“The local police force which used to be out of the conflict are now being attacked,” said a resident who gave his name as Abu Mohammed. “Hundreds of local policemen have quit the force after seeing that they are considered a legitimate target by fighters..”

    The U.S. forces seem to have no clear policy in the face of the sustained resistance.

    “The U.S. Army seems so confused in handling the security situation in Anbar,” said historian Salman. “Attacks are conducted from al-Qa’im on the Syrian border to Abu Ghraib west of Baghdad, all the way through Haditha, Hit, Ramadi and Fallujah on a daily basis.”

    He added: “A contributing factor to the instability of the province is the endless misery of the civilians who live with no services, no infrastructure, random shootings and so many wrongful detentions.”

    According to the new Pentagon quarterly report on Measuring Security and Stability in Iraq, Iraqi casualties rose 51 percent in recent months. The report says Sunni-based insurgency is “potent and viable.”

    The report says that in a period since the establishment of the new Iraqi government, between May 20 and Aug. 11 this year, the average number of weekly attacks rose to nearly 800, almost double the number of the attacks in early 2004.

    Casualties among Iraqi civilians and security forces averaged nearly 120 a day during the period, up from 80 a day reported in the previous quarterly report. Two years ago they were averaging roughly 30 a day.

    On Aug. 31 the Pentagon announced that it is increasing the number of U.S. troops in Iraq to 140,000, which is 13,000 more than the number five weeks ago.

    At least 65 U.S. soldiers were killed in August, with 36 of the deaths reported in al-Anbar. That brought the total number killed to at least 2,642.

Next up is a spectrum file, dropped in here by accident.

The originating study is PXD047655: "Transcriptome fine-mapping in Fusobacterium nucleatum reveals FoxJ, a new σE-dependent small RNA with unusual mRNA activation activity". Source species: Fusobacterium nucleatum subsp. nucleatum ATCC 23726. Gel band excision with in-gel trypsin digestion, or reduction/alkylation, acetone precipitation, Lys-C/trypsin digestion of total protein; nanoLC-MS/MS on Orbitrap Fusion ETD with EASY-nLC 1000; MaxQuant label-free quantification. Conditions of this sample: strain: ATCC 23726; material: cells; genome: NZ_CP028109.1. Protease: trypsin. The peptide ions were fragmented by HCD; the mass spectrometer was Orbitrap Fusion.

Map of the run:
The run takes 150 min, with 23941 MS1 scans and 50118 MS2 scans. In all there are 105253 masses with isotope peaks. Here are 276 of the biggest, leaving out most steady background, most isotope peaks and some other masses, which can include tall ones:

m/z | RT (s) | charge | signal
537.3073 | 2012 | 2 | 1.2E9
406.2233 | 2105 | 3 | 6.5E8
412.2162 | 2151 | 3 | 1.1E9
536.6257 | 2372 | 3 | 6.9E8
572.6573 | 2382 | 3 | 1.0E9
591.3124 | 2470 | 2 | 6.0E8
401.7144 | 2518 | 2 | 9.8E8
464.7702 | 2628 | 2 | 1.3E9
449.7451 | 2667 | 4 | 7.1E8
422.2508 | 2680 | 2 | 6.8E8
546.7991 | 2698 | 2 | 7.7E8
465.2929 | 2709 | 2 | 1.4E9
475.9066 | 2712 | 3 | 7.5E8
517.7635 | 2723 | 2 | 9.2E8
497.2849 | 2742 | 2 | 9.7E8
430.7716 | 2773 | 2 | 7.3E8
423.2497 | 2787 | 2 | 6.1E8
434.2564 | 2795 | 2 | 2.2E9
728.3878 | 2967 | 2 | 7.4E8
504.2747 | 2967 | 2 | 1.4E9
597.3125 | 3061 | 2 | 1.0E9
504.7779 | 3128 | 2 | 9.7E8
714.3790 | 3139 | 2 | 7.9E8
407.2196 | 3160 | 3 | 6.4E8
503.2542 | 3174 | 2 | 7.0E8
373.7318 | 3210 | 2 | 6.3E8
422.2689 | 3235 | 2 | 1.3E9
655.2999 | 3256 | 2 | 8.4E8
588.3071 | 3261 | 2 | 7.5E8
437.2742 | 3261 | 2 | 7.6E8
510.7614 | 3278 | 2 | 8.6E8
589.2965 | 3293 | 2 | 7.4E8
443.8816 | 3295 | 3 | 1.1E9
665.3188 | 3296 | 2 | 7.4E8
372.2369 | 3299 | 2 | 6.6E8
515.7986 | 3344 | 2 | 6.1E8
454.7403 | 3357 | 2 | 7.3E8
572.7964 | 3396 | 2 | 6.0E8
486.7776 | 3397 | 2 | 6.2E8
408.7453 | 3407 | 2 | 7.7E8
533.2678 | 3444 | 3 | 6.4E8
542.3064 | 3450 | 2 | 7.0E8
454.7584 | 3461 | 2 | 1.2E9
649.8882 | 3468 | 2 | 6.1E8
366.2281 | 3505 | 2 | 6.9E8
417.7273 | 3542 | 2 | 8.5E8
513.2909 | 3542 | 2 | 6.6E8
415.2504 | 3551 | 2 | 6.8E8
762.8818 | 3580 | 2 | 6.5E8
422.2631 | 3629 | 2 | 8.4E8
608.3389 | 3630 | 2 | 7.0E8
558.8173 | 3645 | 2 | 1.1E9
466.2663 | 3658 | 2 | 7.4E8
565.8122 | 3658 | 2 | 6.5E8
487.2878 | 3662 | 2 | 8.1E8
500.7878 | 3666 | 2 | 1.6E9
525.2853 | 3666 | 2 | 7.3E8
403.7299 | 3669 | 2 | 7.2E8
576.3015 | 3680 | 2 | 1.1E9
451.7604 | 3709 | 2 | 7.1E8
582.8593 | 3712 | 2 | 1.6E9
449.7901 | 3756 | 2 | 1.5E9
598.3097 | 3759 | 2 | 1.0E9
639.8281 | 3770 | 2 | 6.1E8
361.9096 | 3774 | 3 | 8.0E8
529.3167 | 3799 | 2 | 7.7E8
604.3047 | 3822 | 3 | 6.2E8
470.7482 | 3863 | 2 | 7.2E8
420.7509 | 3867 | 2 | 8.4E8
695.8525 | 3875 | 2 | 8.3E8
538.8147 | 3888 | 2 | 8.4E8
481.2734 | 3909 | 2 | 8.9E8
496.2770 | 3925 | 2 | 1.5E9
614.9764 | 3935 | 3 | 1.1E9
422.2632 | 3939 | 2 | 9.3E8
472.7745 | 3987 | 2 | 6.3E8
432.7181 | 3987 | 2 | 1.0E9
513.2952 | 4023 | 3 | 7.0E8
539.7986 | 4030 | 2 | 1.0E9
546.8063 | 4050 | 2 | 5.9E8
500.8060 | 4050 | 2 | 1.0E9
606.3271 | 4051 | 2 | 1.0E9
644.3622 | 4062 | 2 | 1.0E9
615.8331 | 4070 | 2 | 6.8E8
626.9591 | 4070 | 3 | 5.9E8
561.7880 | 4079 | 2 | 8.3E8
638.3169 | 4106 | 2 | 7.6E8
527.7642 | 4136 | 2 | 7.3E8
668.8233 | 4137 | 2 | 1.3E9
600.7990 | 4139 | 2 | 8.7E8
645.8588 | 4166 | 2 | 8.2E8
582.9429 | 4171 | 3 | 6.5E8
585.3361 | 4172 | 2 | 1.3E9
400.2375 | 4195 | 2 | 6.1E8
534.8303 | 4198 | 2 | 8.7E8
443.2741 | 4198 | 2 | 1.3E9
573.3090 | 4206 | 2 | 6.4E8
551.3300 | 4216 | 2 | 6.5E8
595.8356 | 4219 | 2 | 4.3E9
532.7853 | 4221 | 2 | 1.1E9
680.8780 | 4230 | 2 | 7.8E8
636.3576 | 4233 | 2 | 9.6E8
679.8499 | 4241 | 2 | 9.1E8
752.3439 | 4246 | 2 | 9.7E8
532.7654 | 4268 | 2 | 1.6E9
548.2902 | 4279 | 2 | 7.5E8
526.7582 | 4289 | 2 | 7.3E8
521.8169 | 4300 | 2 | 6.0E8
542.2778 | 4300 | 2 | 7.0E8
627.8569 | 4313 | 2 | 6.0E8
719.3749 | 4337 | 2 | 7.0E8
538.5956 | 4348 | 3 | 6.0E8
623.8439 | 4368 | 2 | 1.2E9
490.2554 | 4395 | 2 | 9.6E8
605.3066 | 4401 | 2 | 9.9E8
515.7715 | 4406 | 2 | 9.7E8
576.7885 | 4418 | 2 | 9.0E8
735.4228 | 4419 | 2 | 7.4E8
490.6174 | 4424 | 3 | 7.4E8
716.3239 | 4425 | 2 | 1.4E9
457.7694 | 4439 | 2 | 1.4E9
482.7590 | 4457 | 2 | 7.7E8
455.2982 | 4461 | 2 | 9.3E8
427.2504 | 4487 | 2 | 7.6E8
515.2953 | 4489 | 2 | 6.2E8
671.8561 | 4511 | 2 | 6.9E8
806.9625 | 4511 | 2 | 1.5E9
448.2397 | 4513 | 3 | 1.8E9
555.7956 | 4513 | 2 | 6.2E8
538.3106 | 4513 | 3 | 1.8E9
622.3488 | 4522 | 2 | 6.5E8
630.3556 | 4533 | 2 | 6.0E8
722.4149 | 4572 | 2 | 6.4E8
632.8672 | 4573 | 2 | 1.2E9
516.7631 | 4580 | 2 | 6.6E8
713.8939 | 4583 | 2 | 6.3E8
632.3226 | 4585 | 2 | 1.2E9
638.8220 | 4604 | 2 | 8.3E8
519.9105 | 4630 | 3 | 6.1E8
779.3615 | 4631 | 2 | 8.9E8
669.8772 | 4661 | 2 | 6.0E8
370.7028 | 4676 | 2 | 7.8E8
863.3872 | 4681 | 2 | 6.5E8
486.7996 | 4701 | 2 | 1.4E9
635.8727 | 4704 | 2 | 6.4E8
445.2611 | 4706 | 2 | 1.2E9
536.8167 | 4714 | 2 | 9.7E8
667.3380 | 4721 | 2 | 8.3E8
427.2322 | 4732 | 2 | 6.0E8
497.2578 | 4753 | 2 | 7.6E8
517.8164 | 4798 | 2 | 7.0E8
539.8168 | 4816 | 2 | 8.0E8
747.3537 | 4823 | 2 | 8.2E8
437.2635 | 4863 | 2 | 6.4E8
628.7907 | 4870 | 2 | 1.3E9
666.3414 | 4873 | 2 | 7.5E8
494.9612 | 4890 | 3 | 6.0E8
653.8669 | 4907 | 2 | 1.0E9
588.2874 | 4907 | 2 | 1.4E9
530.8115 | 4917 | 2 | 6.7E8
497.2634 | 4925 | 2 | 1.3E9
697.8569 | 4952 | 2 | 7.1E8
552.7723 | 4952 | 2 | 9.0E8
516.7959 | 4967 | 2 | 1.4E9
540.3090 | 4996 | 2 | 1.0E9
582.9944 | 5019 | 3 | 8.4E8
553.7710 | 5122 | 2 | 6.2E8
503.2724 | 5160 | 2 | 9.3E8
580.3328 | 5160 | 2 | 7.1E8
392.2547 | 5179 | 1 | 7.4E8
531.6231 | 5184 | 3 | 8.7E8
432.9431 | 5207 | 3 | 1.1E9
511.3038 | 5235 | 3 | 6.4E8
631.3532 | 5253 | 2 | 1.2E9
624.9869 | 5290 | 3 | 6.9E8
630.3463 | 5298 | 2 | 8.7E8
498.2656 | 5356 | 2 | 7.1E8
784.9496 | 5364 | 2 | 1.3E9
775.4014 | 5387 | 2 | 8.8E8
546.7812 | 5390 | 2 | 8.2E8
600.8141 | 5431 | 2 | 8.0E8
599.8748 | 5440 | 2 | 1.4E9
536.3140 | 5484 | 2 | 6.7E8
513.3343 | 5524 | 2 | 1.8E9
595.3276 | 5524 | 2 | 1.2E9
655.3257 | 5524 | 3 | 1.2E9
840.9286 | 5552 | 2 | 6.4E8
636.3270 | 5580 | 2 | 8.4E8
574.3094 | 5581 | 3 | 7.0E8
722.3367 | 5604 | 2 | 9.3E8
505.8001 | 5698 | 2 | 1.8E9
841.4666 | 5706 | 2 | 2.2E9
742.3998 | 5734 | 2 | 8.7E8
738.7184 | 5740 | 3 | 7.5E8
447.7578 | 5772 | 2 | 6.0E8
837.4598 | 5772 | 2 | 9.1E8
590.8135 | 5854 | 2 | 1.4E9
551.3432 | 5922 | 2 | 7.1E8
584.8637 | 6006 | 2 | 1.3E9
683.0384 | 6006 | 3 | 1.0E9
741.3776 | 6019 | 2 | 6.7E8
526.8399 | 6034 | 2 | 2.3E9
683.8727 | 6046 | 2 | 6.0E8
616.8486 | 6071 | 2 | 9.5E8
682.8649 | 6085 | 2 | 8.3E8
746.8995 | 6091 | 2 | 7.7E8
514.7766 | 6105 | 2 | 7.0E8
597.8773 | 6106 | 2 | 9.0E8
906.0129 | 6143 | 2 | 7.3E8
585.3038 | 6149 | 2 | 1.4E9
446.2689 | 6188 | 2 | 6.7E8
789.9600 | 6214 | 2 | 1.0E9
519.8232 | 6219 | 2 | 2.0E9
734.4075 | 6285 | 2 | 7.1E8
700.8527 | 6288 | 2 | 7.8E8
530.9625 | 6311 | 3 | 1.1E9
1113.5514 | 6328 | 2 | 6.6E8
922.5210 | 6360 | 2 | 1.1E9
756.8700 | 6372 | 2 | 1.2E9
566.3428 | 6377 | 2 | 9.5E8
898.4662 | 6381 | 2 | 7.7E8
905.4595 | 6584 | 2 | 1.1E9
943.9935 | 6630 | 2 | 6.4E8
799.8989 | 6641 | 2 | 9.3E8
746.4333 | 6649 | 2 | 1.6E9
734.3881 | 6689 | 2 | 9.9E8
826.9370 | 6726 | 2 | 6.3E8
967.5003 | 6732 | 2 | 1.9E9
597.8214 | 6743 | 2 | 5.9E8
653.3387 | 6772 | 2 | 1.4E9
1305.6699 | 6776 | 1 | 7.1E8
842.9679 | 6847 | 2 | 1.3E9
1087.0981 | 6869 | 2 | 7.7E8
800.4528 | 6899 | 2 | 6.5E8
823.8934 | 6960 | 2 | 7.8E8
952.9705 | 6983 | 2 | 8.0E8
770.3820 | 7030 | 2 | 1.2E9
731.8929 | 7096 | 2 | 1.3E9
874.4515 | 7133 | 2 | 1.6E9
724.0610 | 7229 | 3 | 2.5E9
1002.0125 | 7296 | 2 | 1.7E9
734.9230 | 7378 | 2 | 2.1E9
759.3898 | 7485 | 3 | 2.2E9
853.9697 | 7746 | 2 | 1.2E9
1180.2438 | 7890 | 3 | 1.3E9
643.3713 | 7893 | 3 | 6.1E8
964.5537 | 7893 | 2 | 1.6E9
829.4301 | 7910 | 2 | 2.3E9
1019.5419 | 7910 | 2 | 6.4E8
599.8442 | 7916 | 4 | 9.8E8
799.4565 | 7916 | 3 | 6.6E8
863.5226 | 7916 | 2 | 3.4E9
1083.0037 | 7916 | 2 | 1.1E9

_______________________________________________
    (c)2006 Dahr Jamail.
    More writing, commentary, photography, pictures and images at http://dahrjamailiraq.com

  2. Iraq’s Alleged Al-Qaeda Ties Were Disputed Before War*

    Links Were Cited to Justify U.S. Invasion, Report Says

    by Jonathan Weisman
    The Washington Post
    September 9, 2006; A01 {that’s page one]

    A declassified report released yesterday by the Senate Select
    Committee on Intelligence revealed that U.S. intelligence analysts were
    strongly disputing the alleged links between Saddam Hussein and al-Qaeda
    while senior Bush administration officials were publicly asserting those
    links to justify invading Iraq.

    Far from aligning himself with al-Qaeda and Jordanian terrorist Abu
    Musab al-Zarqawi, Hussein repeatedly rebuffed al-Qaeda’s overtures and
    tried to capture Zarqawi, the report said. Tariq Aziz, the detained
    former deputy prime minister, has told the FBI that Hussein “only
    expressed negative sentiments about [Osama] bin Laden.”

    The report also said that exiles from the Iraqi National Congress (INC)
    tried to influence U.S. policy by providing, through defectors, false
    information on Iraq’s nuclear, chemical and biological weapons
    capabilities. After skeptical analysts warned that the group had been
    penetrated by hostile intelligence services, including IRAN’s, a 2002
    White House directive ordered that U.S. funding for the INC be
    continued.

    The newly declassified intelligence report provided administration
    critics with fresh ammunition, less than two months before midterm
    elections and in the middle of President Bush’s campaign to refocus the
    public’s attention away from Iraq and toward the threat of terrorism.
    Senior Senate Democrats immediately seized on the findings, using some
    of their strongest language yet to say that the president continues to
    willfully and falsely connect Hussein to al-Qaeda.

    As recently as Aug. 21, Bush suggested a link between Hussein and
    Zarqawi, the leader of al-Qaeda in Iraq, who was killed by U.S. forces
    this summer. But a CIA assessment in October 2005 concluded that
    Hussein’s government “did not have a relationship, harbor, or turn a
    blind eye toward Zarqawi and his associates,” according to the report.

    “The president is still distorting. He’s still making statements which
    are false,” said Sen. Carl M. Levin (D-Mich.), an intelligence committee
    member.

    The partial release of the report came after nearly three years of
    partisan wrangling over what is to be a five-chapter analysis of the use
    of prewar intelligence in the run-up to the 2003 invasion of Iraq. The
    heart of the report — a detailed comparison of administration